Red Deer jumps to 449 active COVID-19 cases on Sunday

1,516 new cases identified in Alberta

The QEII was closed Sunday morning due to a pole fire. (Photo courtesy City of Red Deer)
UPDATE: QEII near Red Deer reopens

The QEII has been reopened after being closed due to a pole… Continue reading

Innisfail RCMP are investigating a single-vehicle crash that happened west of Bowden on March 21, 2021. (File photo by Advocate staff)
Bashaw RCMP investigate fatal collision in central Alberta

Bashaw RCMP are investigating after a fatal collision Saturday afternoon. Police were… Continue reading

A damaged unicorn statue is shown in a field outside of Delia, Alta. in this undated handout photo. It's not often police can report that a unicorn has been found, but it was the truth Saturday when RCMP said a stolen, stainless-steel statue of the mythical beast had been located in a field not far from where he'd been taken. THE CANADIAN PRESS/HO, RCMP *MANDATORY CREDIT*
Mounties get their unicorn; stolen statue of mythical beast found in Alberta field

DELIA, Alta. — It’s not often police can report that a unicorn… Continue reading

Investigators from the Vancouver Police Department were in Chilliwack Saturday, collecting evidence connected to a double homicide. (file photo)
Police investigate shooting death of man outside downtown Vancouver restaurant

Vancouver police say one man was killed in what they believe was… Continue reading

Dr. E. Kwok administers a COVID-19 vaccine to a recipient at a vaccination clinic run by Vancouver Coastal Health, in Richmond, B.C., Saturday, April 10, 2021. THE CANADIAN PRESS/Jonathan Hayward
B.C. to start registering people 18 years and older for COVID-19 vaccines

VICTORIA — The British Columbia government says it’s inviting people 18 years… Continue reading

San Jose's Tomas Hertl, center, celebrates with teammates Patrick Marleau, left, and Rudolfs Blacers, right, after Hertl scored a goal during the first period of an NHL hockey game against the Minnesota Wild, Friday, April 16, 2021, in St. Paul, Minn. (AP Photo/Stacy Bengs)
Patrick Marleau set to break Gordie Howe’s games record

For Patrick Marleau, the best part about Monday night when he is… Continue reading

Dr. Anthony Fauci, director of the National Institute of Allergy and Infectious Diseases, speaks during a press briefing at the White House, Tuesday, April 13, 2021, in Washington. (AP Photo/Patrick Semansky)
Half of U.S. adults have received at least one COVID-19 shot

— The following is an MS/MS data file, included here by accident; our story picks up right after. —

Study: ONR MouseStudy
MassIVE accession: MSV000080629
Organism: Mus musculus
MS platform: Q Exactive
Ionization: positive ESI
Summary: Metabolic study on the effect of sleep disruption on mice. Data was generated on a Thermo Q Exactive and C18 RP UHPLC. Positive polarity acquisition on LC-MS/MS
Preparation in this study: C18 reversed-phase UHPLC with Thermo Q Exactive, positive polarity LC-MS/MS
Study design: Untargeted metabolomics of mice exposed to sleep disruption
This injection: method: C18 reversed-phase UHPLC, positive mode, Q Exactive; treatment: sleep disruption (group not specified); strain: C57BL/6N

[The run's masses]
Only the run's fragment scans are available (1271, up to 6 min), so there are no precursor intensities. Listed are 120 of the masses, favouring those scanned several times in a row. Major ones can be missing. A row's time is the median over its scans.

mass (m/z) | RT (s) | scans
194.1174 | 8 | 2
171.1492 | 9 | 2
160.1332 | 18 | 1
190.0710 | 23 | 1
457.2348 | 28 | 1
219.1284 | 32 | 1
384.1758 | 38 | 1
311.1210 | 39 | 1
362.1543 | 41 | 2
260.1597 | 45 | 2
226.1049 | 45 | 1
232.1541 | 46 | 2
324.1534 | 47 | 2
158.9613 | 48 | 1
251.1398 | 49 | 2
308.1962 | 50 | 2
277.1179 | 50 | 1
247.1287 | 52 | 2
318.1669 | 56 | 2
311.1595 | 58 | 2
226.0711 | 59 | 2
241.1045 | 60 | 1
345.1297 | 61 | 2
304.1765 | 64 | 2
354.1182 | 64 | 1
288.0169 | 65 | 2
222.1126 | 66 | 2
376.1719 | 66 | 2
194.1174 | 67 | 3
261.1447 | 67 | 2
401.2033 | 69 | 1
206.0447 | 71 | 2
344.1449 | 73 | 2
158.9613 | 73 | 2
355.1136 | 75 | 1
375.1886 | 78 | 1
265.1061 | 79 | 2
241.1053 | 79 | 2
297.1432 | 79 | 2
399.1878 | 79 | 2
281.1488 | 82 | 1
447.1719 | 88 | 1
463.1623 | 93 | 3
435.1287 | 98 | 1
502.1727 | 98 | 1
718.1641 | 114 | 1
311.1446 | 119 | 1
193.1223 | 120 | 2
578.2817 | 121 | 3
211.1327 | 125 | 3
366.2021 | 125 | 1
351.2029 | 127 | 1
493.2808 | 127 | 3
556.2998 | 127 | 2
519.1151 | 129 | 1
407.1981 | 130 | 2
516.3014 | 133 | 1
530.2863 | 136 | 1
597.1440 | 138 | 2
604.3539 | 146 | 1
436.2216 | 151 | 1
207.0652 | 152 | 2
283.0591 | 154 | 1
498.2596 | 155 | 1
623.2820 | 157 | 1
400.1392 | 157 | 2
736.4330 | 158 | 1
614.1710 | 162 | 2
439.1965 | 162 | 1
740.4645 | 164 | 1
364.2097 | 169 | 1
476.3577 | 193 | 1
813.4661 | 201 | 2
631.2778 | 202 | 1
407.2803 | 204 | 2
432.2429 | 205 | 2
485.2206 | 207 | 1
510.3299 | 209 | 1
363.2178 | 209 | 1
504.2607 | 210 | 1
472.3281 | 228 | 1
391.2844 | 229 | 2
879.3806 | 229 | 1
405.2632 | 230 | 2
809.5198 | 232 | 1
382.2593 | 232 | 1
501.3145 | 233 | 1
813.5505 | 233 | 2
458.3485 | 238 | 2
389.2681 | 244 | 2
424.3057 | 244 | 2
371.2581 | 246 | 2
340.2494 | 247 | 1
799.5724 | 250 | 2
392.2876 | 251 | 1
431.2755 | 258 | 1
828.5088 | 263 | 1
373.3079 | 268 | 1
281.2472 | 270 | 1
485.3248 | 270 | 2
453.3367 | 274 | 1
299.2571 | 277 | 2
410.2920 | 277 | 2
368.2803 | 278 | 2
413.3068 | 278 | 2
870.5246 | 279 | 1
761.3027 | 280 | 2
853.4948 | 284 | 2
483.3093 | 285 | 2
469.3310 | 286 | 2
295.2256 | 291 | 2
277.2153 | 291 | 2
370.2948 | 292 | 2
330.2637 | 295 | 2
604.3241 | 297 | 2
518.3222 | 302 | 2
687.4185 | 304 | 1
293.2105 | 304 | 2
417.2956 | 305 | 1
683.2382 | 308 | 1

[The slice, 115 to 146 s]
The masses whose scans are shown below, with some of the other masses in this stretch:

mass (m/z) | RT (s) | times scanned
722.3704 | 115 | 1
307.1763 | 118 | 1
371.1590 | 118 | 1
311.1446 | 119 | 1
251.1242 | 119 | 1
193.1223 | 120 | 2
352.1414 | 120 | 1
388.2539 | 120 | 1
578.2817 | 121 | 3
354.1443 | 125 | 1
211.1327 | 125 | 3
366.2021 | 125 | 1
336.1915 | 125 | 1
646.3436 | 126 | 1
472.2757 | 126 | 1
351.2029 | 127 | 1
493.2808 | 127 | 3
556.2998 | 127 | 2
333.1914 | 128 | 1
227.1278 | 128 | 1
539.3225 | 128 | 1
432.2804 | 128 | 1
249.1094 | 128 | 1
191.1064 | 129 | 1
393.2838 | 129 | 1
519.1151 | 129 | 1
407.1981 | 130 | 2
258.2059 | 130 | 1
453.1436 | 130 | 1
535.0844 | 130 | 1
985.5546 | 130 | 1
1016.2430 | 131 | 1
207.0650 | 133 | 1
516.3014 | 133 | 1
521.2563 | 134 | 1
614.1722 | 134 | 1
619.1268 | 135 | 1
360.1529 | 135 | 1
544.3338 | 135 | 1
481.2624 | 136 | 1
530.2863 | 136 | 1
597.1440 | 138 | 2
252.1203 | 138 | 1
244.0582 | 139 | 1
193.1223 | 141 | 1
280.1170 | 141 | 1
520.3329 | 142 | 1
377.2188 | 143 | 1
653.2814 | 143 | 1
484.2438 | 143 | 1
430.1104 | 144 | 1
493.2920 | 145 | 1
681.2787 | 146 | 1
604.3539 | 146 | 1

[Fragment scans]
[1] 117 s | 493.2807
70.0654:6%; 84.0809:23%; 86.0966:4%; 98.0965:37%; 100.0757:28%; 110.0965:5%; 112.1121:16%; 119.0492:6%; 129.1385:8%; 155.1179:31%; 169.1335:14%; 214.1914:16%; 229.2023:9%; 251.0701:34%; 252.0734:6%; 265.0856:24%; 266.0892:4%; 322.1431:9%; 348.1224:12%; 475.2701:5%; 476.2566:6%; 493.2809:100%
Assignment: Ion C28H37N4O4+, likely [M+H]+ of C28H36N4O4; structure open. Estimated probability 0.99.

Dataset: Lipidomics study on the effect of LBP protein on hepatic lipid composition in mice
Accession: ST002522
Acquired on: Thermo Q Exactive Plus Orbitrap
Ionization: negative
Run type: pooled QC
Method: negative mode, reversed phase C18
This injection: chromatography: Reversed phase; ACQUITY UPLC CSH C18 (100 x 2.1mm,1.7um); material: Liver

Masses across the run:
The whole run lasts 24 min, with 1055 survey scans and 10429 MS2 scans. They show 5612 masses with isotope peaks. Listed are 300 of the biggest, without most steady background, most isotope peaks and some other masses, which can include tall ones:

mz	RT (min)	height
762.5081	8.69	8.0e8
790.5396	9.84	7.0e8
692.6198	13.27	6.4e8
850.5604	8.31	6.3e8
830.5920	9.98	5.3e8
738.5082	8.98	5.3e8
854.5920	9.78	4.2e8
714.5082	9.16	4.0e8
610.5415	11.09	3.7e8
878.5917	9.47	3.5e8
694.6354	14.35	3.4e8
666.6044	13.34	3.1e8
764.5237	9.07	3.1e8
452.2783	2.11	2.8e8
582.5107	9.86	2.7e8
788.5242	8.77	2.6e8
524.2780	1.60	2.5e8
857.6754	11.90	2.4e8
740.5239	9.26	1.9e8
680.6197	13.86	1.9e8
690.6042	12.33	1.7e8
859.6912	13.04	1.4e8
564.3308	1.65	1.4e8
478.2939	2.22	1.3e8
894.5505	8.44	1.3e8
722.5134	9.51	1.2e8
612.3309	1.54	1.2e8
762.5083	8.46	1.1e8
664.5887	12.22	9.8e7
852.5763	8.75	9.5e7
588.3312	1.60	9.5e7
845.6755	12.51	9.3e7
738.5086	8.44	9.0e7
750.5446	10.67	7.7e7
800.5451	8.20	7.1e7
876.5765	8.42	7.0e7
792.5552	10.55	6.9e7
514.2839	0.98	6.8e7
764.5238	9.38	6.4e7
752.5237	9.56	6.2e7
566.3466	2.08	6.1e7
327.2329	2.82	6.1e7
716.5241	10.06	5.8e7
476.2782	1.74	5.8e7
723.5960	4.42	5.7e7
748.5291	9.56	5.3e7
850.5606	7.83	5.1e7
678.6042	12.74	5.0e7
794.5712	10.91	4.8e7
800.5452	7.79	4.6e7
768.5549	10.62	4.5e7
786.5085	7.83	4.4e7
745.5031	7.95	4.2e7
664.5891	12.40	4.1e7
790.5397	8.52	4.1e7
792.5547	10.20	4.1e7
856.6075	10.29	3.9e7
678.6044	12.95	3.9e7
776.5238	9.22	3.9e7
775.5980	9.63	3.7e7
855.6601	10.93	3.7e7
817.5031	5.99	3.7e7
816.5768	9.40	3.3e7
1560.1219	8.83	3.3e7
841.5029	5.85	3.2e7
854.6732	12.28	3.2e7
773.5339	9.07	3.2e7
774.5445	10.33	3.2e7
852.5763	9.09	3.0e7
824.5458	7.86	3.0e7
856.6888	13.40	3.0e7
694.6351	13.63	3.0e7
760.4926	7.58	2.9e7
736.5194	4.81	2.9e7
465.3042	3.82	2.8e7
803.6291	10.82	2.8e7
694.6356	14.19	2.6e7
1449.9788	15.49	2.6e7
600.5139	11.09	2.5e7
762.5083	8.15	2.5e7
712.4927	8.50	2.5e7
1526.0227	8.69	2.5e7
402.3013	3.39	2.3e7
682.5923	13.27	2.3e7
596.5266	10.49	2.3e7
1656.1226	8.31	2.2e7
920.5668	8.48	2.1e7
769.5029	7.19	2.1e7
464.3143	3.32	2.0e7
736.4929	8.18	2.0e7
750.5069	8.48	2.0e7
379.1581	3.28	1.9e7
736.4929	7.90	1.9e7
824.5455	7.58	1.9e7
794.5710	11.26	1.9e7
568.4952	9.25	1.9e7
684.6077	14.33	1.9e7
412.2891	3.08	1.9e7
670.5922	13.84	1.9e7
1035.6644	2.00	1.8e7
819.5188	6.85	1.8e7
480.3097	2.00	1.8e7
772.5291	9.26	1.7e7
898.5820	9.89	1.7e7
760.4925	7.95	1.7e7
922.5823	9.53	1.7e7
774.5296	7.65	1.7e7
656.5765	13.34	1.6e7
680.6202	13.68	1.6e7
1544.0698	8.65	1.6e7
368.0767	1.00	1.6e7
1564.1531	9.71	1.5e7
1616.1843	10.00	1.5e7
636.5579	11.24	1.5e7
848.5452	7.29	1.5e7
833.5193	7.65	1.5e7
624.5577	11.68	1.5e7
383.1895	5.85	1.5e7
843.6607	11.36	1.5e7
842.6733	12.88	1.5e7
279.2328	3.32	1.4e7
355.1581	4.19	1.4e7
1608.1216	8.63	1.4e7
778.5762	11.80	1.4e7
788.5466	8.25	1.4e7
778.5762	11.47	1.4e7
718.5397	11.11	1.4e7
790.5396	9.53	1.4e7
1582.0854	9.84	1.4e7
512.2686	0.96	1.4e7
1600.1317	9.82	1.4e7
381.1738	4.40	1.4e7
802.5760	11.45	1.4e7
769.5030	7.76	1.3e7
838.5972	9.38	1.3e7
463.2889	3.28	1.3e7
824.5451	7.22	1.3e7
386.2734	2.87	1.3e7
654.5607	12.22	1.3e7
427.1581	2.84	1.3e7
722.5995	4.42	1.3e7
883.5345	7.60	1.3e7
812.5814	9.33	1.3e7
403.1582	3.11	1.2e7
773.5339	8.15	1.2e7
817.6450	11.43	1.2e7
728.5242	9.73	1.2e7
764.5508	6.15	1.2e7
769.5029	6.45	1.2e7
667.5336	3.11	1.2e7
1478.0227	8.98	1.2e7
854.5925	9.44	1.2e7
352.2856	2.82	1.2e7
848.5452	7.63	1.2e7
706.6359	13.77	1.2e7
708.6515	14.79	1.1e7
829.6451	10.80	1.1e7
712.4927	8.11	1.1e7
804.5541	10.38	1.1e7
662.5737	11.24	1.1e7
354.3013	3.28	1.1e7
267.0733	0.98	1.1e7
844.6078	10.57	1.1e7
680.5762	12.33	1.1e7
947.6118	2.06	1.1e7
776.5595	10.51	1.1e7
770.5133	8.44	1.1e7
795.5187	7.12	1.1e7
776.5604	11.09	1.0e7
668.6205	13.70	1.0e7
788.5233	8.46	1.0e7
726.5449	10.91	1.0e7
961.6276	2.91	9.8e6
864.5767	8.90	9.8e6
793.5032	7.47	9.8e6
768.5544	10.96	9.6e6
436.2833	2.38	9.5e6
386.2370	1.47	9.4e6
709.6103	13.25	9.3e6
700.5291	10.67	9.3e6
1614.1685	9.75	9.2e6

WASHINGTON — Half of all adults in the U.S. have received at… Continue reading

People are shown at a COVID-19 vaccination site in Montreal, Sunday, April 18, 2021, as the COVID-19 pandemic continues in Canada and around the world. THE CANADIAN PRESS/Graham Hughes
Federal government to send health-care workers to Ontario, Trudeau says

MONTREAL — Prime Minister Justin Trudeau says federal departments and some Canadian… Continue reading

People cross a busy street in the shopping district of Flushing on Tuesday, March 30, 2021, in the Queens borough of New York. Access to the COVID-19 vaccine in the United States is growing by the day. THE CANADIAN PRESS/AP-Kathy Willens
Despite COVID-19 vaccines, Americans in D.C. not feeling celebratory — or charitable

WASHINGTON — This might make Canadians jealous of their American cousins for… Continue reading

A man pays his respects at a roadside memorial in Portapique, N.S. on Thursday, April 23, 2021. RCMP say at least 22 people are dead after a man who at one point wore a police uniform and drove a mock-up cruiser, went on a murder rampage in Portapique and several other Nova Scotia communities. THE CANADIAN PRESS/Andrew Vaughan
Memorial service in Nova Scotia marks one year since mass shooting started

TRURO, N.S. — A memorial service is planned for today in central… Continue reading

In this April 23, 2016, photo, David Goethel sorts cod and haddock while fishing off the coast of New Hampshire. To Goethel, cod represents his identity, his ticket to middle class life, and his link to one the country's most historic industries, a fisherman who has caught New England's most recognized fish for more than 30 years. (AP Photo/Robert F. Bukaty)
‘It’s more than just a fish:’ Scientists worry cod will never come back in N.L.

ST. JOHN’S, N.L. — The latest assessment of Atlantic cod stocks, whose… Continue reading

Most Read